When he’s not buried elbow-deep in some greasy motorcycle project, Henry Martin enjoys reading quality literature and writing prose and poetry of varying coherency. He finds inspiration in conquering the open road while trying to outrun some of the characters he created in the past. He lives with his family in NH, surrounded by coyotes, foxes, and bears.

It Lurks Around After You’re Gone by Henry Martin

October 24, 2011 Comments Off on It Lurks Around After You’re Gone by Henry Martin

It lurks in the shadows after we say our good-nights and I-love-yous … after you kiss me on the cheek and give me your best hugs. The kids are asleep. The TV is off. Only the sounds of chirping cicadas cut through the darkness. I walk you to the bedroom, brush the hair off your forehead, and lean over to give you a kiss. You smile at me, and our eyes meet briefly just before my lips make contact with your skin. That’s when it jumps up, claws stretched, its tongue sharper then the knives in the kitchen.

It strikes without warning, thirsty for fresh blood.

It hates all the things you once loved about me when you and I met for the first time. It hates the things you and I have enjoyed over the years.

It hates me.

Pure hatred, nothing more, nothing less.

The tattoos you once loved tracing with your fingers make me look like the criminal that I, apparently, am now. The earrings that, in your eyes, once made me look like a rebel have turned me into a gay pirate look-alike, and the hobbies I enjoy in the garage are now nothing but piles of junk.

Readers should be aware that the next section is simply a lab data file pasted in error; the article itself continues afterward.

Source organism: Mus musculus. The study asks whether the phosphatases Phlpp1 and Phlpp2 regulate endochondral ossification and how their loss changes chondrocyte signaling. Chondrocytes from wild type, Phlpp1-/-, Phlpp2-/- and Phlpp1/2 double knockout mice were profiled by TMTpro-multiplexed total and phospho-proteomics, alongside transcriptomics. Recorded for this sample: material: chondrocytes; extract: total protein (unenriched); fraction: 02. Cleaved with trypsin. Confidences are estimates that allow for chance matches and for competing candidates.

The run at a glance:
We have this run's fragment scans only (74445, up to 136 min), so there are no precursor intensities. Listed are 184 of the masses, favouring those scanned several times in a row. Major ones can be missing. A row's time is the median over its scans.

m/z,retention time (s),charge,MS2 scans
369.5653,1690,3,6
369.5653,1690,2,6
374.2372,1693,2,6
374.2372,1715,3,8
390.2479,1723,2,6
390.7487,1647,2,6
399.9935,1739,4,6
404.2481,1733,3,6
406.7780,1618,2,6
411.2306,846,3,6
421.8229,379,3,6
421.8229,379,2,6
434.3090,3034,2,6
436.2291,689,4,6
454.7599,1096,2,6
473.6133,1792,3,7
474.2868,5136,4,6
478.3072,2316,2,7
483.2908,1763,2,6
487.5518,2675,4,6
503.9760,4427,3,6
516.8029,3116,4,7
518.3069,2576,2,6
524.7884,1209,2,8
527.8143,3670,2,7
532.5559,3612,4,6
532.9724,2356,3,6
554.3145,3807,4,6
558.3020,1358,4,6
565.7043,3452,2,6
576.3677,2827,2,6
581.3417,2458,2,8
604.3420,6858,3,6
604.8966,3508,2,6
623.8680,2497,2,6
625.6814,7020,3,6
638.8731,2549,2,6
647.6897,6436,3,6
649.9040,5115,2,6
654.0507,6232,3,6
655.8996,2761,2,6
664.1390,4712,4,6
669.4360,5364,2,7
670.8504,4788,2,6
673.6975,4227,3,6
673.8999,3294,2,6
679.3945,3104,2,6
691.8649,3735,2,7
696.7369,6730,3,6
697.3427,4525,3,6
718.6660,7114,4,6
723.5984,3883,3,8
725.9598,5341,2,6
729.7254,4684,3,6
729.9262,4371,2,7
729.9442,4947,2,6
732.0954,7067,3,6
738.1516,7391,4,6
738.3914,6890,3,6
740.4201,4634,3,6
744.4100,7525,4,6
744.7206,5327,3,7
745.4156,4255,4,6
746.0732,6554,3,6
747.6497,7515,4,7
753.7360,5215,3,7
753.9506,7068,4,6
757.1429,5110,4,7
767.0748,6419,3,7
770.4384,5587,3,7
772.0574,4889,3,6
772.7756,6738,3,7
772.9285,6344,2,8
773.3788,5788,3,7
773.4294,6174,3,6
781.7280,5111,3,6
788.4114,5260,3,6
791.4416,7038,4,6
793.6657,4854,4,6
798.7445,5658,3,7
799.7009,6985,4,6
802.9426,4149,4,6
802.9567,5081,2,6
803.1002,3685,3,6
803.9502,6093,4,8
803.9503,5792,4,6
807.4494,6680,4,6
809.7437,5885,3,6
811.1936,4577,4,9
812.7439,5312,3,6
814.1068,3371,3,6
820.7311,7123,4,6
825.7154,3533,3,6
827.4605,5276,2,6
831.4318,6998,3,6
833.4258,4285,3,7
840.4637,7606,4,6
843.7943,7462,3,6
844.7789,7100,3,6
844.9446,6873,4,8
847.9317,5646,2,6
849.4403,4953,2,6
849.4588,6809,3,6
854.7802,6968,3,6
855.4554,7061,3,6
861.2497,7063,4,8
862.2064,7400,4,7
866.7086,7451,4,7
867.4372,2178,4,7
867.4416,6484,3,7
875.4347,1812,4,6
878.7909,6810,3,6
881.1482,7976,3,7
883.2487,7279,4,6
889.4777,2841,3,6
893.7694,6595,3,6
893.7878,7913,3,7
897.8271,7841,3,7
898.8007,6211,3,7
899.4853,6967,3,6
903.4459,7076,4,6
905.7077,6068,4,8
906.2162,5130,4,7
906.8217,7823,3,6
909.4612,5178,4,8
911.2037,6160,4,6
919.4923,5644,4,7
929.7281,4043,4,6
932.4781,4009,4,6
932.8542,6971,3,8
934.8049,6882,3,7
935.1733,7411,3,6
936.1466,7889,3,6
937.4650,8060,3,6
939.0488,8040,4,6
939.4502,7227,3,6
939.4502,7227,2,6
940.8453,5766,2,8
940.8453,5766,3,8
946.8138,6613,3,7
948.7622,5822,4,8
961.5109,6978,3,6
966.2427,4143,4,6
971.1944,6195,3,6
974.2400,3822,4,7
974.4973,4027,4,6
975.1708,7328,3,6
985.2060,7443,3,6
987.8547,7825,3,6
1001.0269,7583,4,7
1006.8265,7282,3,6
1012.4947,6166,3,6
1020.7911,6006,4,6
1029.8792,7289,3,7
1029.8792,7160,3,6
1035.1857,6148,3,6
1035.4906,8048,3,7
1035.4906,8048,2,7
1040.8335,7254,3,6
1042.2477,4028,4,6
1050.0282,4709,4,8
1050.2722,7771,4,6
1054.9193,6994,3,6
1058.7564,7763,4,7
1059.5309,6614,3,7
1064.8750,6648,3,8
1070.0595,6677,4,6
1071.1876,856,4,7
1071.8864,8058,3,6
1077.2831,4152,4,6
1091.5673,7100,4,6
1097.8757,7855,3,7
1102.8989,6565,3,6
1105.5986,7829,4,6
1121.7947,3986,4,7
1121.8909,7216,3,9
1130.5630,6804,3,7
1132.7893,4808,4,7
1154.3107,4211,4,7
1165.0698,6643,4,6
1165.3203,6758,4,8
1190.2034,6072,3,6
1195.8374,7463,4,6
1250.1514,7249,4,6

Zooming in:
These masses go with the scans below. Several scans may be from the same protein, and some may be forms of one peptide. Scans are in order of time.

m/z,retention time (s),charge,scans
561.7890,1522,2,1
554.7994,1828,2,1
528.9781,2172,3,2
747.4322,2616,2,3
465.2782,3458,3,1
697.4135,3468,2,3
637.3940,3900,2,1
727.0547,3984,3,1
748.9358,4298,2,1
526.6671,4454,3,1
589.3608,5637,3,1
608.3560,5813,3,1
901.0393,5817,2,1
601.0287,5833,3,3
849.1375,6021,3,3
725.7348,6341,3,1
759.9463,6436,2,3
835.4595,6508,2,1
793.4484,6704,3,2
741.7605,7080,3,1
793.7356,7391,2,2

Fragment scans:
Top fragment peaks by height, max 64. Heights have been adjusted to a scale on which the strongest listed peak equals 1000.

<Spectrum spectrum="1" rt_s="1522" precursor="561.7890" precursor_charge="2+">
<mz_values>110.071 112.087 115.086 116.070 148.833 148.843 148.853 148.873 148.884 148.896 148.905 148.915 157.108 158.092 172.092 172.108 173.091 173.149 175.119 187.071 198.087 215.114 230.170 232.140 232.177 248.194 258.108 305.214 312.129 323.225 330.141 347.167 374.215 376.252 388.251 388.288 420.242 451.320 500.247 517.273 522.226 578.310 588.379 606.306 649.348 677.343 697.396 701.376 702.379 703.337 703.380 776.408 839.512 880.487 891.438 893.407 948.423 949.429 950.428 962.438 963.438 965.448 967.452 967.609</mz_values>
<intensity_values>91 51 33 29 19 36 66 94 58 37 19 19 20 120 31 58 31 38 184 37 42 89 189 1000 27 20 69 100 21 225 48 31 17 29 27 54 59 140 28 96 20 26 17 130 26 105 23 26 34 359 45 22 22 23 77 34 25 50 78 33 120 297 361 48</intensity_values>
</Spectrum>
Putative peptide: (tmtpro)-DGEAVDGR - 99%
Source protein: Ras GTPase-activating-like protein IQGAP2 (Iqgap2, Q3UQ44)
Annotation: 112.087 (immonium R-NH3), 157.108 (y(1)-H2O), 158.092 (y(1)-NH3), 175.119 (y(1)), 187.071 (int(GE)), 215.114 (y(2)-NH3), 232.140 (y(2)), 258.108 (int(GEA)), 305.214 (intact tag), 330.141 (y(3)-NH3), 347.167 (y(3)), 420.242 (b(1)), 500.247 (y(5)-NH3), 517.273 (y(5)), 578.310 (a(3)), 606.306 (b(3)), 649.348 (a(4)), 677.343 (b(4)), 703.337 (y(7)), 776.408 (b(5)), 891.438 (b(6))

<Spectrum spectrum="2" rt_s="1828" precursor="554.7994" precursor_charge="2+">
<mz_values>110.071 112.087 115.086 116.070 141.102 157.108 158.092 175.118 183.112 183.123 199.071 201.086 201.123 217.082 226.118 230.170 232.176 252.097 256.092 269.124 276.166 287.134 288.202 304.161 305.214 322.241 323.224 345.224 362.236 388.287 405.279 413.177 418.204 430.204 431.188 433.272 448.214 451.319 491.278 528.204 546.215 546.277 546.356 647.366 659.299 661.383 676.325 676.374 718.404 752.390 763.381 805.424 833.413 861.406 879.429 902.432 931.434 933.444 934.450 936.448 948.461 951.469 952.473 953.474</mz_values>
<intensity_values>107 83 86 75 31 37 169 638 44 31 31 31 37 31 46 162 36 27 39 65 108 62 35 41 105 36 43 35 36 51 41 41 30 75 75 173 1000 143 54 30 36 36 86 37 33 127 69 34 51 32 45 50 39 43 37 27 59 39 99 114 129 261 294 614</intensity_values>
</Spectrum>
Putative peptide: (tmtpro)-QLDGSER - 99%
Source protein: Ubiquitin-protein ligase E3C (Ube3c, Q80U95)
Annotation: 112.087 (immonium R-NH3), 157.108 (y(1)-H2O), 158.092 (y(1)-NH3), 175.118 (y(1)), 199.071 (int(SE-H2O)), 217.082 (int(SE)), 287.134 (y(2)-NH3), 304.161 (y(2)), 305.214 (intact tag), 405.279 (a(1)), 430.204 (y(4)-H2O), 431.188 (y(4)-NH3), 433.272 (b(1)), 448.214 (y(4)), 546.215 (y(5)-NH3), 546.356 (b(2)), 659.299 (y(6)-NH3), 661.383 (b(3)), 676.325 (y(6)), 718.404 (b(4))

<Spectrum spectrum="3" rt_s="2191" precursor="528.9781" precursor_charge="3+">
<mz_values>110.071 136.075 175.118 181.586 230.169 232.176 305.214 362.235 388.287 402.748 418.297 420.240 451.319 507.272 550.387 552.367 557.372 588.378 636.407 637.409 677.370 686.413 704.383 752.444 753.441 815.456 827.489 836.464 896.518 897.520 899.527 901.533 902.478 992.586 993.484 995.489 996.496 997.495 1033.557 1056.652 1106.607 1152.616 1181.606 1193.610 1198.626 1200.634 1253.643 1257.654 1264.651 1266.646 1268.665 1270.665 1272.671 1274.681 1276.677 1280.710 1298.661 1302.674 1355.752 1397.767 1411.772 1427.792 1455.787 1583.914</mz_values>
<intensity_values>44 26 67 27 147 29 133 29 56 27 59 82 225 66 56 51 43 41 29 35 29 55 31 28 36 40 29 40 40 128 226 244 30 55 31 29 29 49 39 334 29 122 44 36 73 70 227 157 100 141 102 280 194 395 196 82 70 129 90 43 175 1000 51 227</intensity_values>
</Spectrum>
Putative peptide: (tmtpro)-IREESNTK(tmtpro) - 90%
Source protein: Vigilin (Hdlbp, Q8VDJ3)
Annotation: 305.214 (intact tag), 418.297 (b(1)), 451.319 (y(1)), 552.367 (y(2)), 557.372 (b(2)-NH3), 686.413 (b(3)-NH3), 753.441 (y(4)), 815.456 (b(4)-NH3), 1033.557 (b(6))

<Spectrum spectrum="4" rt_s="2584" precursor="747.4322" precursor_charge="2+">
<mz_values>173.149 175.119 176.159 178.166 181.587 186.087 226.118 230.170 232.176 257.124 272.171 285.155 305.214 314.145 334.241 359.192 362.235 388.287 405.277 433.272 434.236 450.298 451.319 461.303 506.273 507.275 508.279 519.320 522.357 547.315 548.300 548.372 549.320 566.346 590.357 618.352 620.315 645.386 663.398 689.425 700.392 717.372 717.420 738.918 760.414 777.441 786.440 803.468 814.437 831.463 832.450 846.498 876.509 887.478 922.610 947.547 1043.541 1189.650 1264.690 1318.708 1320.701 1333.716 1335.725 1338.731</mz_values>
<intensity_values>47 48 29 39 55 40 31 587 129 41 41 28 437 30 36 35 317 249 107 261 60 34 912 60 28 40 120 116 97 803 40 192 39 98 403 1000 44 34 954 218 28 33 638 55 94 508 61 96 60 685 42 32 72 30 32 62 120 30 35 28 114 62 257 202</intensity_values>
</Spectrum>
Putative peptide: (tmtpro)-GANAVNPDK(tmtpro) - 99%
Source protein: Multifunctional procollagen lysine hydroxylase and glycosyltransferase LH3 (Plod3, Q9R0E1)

Our relationship has become a meaningless farce.

I stand there, aware of the kids, taking blow after blow while silently I beg it to stop. Its skinny little fists beat me in the chest, the arms, and about the shoulders. It tries clawing at my face, but I push its arms aside.

It starts sobbing – a broken heap of nerves and emotions. Deep inside me, I want to comfort it, to hold in my arms, yet I cannot bring myself to do it. After a while, I sit down next to it and run my fingers through its messy hair. It jumps up, screeching as it grabs the phone.

“Don’t you fucking touch me, you asshole! I’m calling 911 on you.”

“Go ahead,” I say. “And what are you going to tell them?”

It has no answer.

After a while, it falls asleep, so I go outside, light a cigarette, and look at the stars. The outside is so peaceful.

When I come back in, the kids are still asleep, and the light in our bedroom is off. I walk in. You are on the bed, breathing heavily in your sleep. I cover you with a blanket, and then I look around.

It is gone.

In the morning, you and I don’t talk much. The kids laugh and play at the breakfast table while we get ready to go to work.

“Bye Daddy,” you say with your hand on the door handle after you kiss the kids goodbye.